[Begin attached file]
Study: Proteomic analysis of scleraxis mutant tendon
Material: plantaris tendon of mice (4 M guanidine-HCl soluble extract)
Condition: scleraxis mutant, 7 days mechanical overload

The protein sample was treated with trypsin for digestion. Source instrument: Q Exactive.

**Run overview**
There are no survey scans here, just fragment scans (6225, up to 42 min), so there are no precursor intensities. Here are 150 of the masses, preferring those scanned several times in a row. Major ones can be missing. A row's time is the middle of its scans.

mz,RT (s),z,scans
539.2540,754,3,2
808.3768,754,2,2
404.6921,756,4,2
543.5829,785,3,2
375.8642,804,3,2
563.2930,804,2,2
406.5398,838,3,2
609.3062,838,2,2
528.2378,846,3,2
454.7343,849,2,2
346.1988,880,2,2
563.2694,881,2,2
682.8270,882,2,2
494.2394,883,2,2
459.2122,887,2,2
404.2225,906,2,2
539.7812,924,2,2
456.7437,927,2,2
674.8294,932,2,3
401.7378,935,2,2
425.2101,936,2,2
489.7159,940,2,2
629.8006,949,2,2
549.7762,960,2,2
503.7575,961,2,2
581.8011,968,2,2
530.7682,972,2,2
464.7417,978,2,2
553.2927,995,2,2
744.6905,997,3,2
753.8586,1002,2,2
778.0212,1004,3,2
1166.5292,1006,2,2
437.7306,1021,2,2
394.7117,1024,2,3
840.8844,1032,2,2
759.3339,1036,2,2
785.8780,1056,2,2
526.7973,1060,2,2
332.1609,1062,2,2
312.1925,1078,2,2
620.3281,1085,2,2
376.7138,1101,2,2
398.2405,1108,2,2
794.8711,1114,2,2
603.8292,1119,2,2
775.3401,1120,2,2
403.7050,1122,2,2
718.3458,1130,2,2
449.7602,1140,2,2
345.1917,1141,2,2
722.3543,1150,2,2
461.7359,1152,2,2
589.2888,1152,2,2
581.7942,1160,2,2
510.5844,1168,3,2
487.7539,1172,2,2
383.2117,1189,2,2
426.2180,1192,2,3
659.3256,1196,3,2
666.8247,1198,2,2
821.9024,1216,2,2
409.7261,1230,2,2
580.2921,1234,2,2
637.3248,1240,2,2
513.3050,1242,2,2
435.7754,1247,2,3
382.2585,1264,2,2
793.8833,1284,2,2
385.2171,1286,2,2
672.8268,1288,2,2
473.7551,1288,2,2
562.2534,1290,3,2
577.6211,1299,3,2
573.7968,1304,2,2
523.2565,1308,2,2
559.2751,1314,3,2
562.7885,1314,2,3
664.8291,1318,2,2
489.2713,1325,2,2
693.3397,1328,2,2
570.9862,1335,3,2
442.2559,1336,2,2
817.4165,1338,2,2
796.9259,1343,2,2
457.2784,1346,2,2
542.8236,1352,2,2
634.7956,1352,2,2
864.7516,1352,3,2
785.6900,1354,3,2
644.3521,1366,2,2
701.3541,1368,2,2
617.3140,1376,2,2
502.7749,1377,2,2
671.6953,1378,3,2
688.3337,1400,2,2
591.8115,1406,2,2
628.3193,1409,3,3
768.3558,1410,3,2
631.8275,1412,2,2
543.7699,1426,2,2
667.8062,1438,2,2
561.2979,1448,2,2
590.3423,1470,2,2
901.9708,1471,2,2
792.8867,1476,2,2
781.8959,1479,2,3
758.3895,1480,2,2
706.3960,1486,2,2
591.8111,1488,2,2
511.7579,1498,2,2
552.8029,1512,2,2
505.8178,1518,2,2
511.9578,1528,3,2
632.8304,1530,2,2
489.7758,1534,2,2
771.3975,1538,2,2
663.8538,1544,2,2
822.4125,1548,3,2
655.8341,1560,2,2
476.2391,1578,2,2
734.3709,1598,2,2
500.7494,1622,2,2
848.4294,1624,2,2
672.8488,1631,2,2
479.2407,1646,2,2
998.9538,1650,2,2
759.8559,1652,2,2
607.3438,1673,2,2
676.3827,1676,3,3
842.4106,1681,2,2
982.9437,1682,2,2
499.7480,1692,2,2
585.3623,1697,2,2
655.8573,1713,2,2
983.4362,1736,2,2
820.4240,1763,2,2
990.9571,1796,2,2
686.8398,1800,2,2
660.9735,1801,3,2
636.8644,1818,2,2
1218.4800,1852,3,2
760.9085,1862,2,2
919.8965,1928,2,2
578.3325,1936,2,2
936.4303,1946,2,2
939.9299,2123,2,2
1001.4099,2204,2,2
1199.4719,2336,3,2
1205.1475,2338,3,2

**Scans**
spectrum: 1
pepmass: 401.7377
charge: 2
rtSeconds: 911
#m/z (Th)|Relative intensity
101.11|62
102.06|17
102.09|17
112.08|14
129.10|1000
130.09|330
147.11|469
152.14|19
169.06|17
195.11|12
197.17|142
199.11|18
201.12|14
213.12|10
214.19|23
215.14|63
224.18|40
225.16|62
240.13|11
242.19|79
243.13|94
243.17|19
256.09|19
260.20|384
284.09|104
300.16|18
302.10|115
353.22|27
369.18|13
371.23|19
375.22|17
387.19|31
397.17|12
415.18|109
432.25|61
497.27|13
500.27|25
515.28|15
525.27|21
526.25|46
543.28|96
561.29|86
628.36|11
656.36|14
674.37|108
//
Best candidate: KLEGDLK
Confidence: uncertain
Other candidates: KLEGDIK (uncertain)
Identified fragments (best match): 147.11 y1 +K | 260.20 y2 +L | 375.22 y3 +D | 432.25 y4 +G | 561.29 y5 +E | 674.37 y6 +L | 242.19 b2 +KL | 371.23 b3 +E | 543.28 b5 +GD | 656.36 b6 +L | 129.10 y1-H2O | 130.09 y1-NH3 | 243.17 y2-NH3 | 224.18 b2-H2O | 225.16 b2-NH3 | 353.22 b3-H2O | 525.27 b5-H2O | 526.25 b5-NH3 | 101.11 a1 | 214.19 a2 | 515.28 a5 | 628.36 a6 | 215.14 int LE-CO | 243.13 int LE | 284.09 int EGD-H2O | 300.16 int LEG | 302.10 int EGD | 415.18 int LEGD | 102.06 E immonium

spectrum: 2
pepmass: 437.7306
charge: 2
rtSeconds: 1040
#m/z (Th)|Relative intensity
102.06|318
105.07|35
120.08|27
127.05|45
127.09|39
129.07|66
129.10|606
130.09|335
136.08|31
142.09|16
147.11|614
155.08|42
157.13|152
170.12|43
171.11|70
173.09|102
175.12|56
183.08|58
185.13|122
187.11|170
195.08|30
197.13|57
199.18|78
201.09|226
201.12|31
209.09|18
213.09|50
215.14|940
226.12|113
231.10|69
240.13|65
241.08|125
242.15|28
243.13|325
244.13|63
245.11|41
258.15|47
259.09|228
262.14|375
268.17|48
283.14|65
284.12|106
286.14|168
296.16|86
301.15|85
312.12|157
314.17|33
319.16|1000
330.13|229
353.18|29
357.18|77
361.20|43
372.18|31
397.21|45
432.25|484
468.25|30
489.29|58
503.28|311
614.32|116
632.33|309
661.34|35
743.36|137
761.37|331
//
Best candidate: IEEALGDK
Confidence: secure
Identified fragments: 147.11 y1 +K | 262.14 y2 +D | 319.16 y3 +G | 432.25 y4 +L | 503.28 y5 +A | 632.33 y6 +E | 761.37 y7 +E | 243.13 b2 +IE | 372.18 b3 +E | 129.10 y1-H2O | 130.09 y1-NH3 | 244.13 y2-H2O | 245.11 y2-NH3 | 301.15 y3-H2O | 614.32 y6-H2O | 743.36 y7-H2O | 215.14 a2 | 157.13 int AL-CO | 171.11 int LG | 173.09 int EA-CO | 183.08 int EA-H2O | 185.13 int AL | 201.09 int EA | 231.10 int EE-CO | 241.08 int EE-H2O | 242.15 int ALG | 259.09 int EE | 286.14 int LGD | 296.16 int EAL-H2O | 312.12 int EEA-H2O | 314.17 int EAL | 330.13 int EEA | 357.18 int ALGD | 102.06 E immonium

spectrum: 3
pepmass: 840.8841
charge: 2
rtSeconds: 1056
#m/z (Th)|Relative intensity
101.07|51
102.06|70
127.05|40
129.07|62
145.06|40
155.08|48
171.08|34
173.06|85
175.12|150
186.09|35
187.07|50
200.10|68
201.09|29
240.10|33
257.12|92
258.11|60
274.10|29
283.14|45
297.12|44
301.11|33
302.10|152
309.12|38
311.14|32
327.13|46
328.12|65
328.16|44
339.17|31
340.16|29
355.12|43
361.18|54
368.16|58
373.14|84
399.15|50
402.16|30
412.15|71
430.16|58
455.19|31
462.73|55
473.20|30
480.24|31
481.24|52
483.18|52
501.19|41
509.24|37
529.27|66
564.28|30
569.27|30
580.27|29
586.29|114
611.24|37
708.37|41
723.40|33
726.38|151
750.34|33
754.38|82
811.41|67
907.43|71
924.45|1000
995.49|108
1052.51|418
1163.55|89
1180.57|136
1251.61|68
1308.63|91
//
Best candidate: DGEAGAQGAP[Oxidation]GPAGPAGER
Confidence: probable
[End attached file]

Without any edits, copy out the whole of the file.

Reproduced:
Study: Proteomic analysis of scleraxis mutant tendon
Material: plantaris tendon of mice (4 M guanidine-HCl soluble extract)
Condition: scleraxis mutant, 7 days mechanical overload

The protein sample was treated with trypsin for digestion. Source instrument: Q Exactive.

**Run overview**
There are no survey scans here, just fragment scans (6225, up to 42 min), so there are no precursor intensities. Here are 150 of the masses, preferring those scanned several times in a row. Major ones can be missing. A row's time is the middle of its scans.

mz,RT (s),z,scans
539.2540,754,3,2
808.3768,754,2,2
404.6921,756,4,2
543.5829,785,3,2
375.8642,804,3,2
563.2930,804,2,2
406.5398,838,3,2
609.3062,838,2,2
528.2378,846,3,2
454.7343,849,2,2
346.1988,880,2,2
563.2694,881,2,2
682.8270,882,2,2
494.2394,883,2,2
459.2122,887,2,2
404.2225,906,2,2
539.7812,924,2,2
456.7437,927,2,2
674.8294,932,2,3
401.7378,935,2,2
425.2101,936,2,2
489.7159,940,2,2
629.8006,949,2,2
549.7762,960,2,2
503.7575,961,2,2
581.8011,968,2,2
530.7682,972,2,2
464.7417,978,2,2
553.2927,995,2,2
744.6905,997,3,2
753.8586,1002,2,2
778.0212,1004,3,2
1166.5292,1006,2,2
437.7306,1021,2,2
394.7117,1024,2,3
840.8844,1032,2,2
759.3339,1036,2,2
785.8780,1056,2,2
526.7973,1060,2,2
332.1609,1062,2,2
312.1925,1078,2,2
620.3281,1085,2,2
376.7138,1101,2,2
398.2405,1108,2,2
794.8711,1114,2,2
603.8292,1119,2,2
775.3401,1120,2,2
403.7050,1122,2,2
718.3458,1130,2,2
449.7602,1140,2,2
345.1917,1141,2,2
722.3543,1150,2,2
461.7359,1152,2,2
589.2888,1152,2,2
581.7942,1160,2,2
510.5844,1168,3,2
487.7539,1172,2,2
383.2117,1189,2,2
426.2180,1192,2,3
659.3256,1196,3,2
666.8247,1198,2,2
821.9024,1216,2,2
409.7261,1230,2,2
580.2921,1234,2,2
637.3248,1240,2,2
513.3050,1242,2,2
435.7754,1247,2,3
382.2585,1264,2,2
793.8833,1284,2,2
385.2171,1286,2,2
672.8268,1288,2,2
473.7551,1288,2,2
562.2534,1290,3,2
577.6211,1299,3,2
573.7968,1304,2,2
523.2565,1308,2,2
559.2751,1314,3,2
562.7885,1314,2,3
664.8291,1318,2,2
489.2713,1325,2,2
693.3397,1328,2,2
570.9862,1335,3,2
442.2559,1336,2,2
817.4165,1338,2,2
796.9259,1343,2,2
457.2784,1346,2,2
542.8236,1352,2,2
634.7956,1352,2,2
864.7516,1352,3,2
785.6900,1354,3,2
644.3521,1366,2,2
701.3541,1368,2,2
617.3140,1376,2,2
502.7749,1377,2,2
671.6953,1378,3,2
688.3337,1400,2,2
591.8115,1406,2,2
628.3193,1409,3,3
768.3558,1410,3,2
631.8275,1412,2,2
543.7699,1426,2,2
667.8062,1438,2,2
561.2979,1448,2,2
590.3423,1470,2,2
901.9708,1471,2,2
792.8867,1476,2,2
781.8959,1479,2,3
758.3895,1480,2,2
706.3960,1486,2,2
591.8111,1488,2,2
511.7579,1498,2,2
552.8029,1512,2,2
505.8178,1518,2,2
511.9578,1528,3,2
632.8304,1530,2,2
489.7758,1534,2,2
771.3975,1538,2,2
663.8538,1544,2,2
822.4125,1548,3,2
655.8341,1560,2,2
476.2391,1578,2,2
734.3709,1598,2,2
500.7494,1622,2,2
848.4294,1624,2,2
672.8488,1631,2,2
479.2407,1646,2,2
998.9538,1650,2,2
759.8559,1652,2,2
607.3438,1673,2,2
676.3827,1676,3,3
842.4106,1681,2,2
982.9437,1682,2,2
499.7480,1692,2,2
585.3623,1697,2,2
655.8573,1713,2,2
983.4362,1736,2,2
820.4240,1763,2,2
990.9571,1796,2,2
686.8398,1800,2,2
660.9735,1801,3,2
636.8644,1818,2,2
1218.4800,1852,3,2
760.9085,1862,2,2
919.8965,1928,2,2
578.3325,1936,2,2
936.4303,1946,2,2
939.9299,2123,2,2
1001.4099,2204,2,2
1199.4719,2336,3,2
1205.1475,2338,3,2

**Scans**
spectrum: 1
pepmass: 401.7377
charge: 2
rtSeconds: 911
#m/z (Th)|Relative intensity
101.11|62
102.06|17
102.09|17
112.08|14
129.10|1000
130.09|330
147.11|469
152.14|19
169.06|17
195.11|12
197.17|142
199.11|18
201.12|14
213.12|10
214.19|23
215.14|63
224.18|40
225.16|62
240.13|11
242.19|79
243.13|94
243.17|19
256.09|19
260.20|384
284.09|104
300.16|18
302.10|115
353.22|27
369.18|13
371.23|19
375.22|17
387.19|31
397.17|12
415.18|109
432.25|61
497.27|13
500.27|25
515.28|15
525.27|21
526.25|46
543.28|96
561.29|86
628.36|11
656.36|14
674.37|108
//
Best candidate: KLEGDLK
Confidence: uncertain
Other candidates: KLEGDIK (uncertain)
Identified fragments (best match): 147.11 y1 +K | 260.20 y2 +L | 375.22 y3 +D | 432.25 y4 +G | 561.29 y5 +E | 674.37 y6 +L | 242.19 b2 +KL | 371.23 b3 +E | 543.28 b5 +GD | 656.36 b6 +L | 129.10 y1-H2O | 130.09 y1-NH3 | 243.17 y2-NH3 | 224.18 b2-H2O | 225.16 b2-NH3 | 353.22 b3-H2O | 525.27 b5-H2O | 526.25 b5-NH3 | 101.11 a1 | 214.19 a2 | 515.28 a5 | 628.36 a6 | 215.14 int LE-CO | 243.13 int LE | 284.09 int EGD-H2O | 300.16 int LEG | 302.10 int EGD | 415.18 int LEGD | 102.06 E immonium

spectrum: 2
pepmass: 437.7306
charge: 2
rtSeconds: 1040
#m/z (Th)|Relative intensity
102.06|318
105.07|35
120.08|27
127.05|45
127.09|39
129.07|66
129.10|606
130.09|335
136.08|31
142.09|16
147.11|614
155.08|42
157.13|152
170.12|43
171.11|70
173.09|102
175.12|56
183.08|58
185.13|122
187.11|170
195.08|30
197.13|57
199.18|78
201.09|226
201.12|31
209.09|18
213.09|50
215.14|940
226.12|113
231.10|69
240.13|65
241.08|125
242.15|28
243.13|325
244.13|63
245.11|41
258.15|47
259.09|228
262.14|375
268.17|48
283.14|65
284.12|106
286.14|168
296.16|86
301.15|85
312.12|157
314.17|33
319.16|1000
330.13|229
353.18|29
357.18|77
361.20|43
372.18|31
397.21|45
432.25|484
468.25|30
489.29|58
503.28|311
614.32|116
632.33|309
661.34|35
743.36|137
761.37|331
//
Best candidate: IEEALGDK
Confidence: secure
Identified fragments: 147.11 y1 +K | 262.14 y2 +D | 319.16 y3 +G | 432.25 y4 +L | 503.28 y5 +A | 632.33 y6 +E | 761.37 y7 +E | 243.13 b2 +IE | 372.18 b3 +E | 129.10 y1-H2O | 130.09 y1-NH3 | 244.13 y2-H2O | 245.11 y2-NH3 | 301.15 y3-H2O | 614.32 y6-H2O | 743.36 y7-H2O | 215.14 a2 | 157.13 int AL-CO | 171.11 int LG | 173.09 int EA-CO | 183.08 int EA-H2O | 185.13 int AL | 201.09 int EA | 231.10 int EE-CO | 241.08 int EE-H2O | 242.15 int ALG | 259.09 int EE | 286.14 int LGD | 296.16 int EAL-H2O | 312.12 int EEA-H2O | 314.17 int EAL | 330.13 int EEA | 357.18 int ALGD | 102.06 E immonium

spectrum: 3
pepmass: 840.8841
charge: 2
rtSeconds: 1056
#m/z (Th)|Relative intensity
101.07|51
102.06|70
127.05|40
129.07|62
145.06|40
155.08|48
171.08|34
173.06|85
175.12|150
186.09|35
187.07|50
200.10|68
201.09|29
240.10|33
257.12|92
258.11|60
274.10|29
283.14|45
297.12|44
301.11|33
302.10|152
309.12|38
311.14|32
327.13|46
328.12|65
328.16|44
339.17|31
340.16|29
355.12|43
361.18|54
368.16|58
373.14|84
399.15|50
402.16|30
412.15|71
430.16|58
455.19|31
462.73|55
473.20|30
480.24|31
481.24|52
483.18|52
501.19|41
509.24|37
529.27|66
564.28|30
569.27|30
580.27|29
586.29|114
611.24|37
708.37|41
723.40|33
726.38|151
750.34|33
754.38|82
811.41|67
907.43|71
924.45|1000
995.49|108
1052.51|418
1163.55|89
1180.57|136
1251.61|68
1308.63|91
//
Best candidate: DGEAGAQGAP[Oxidation]GPAGPAGER
Confidence: probable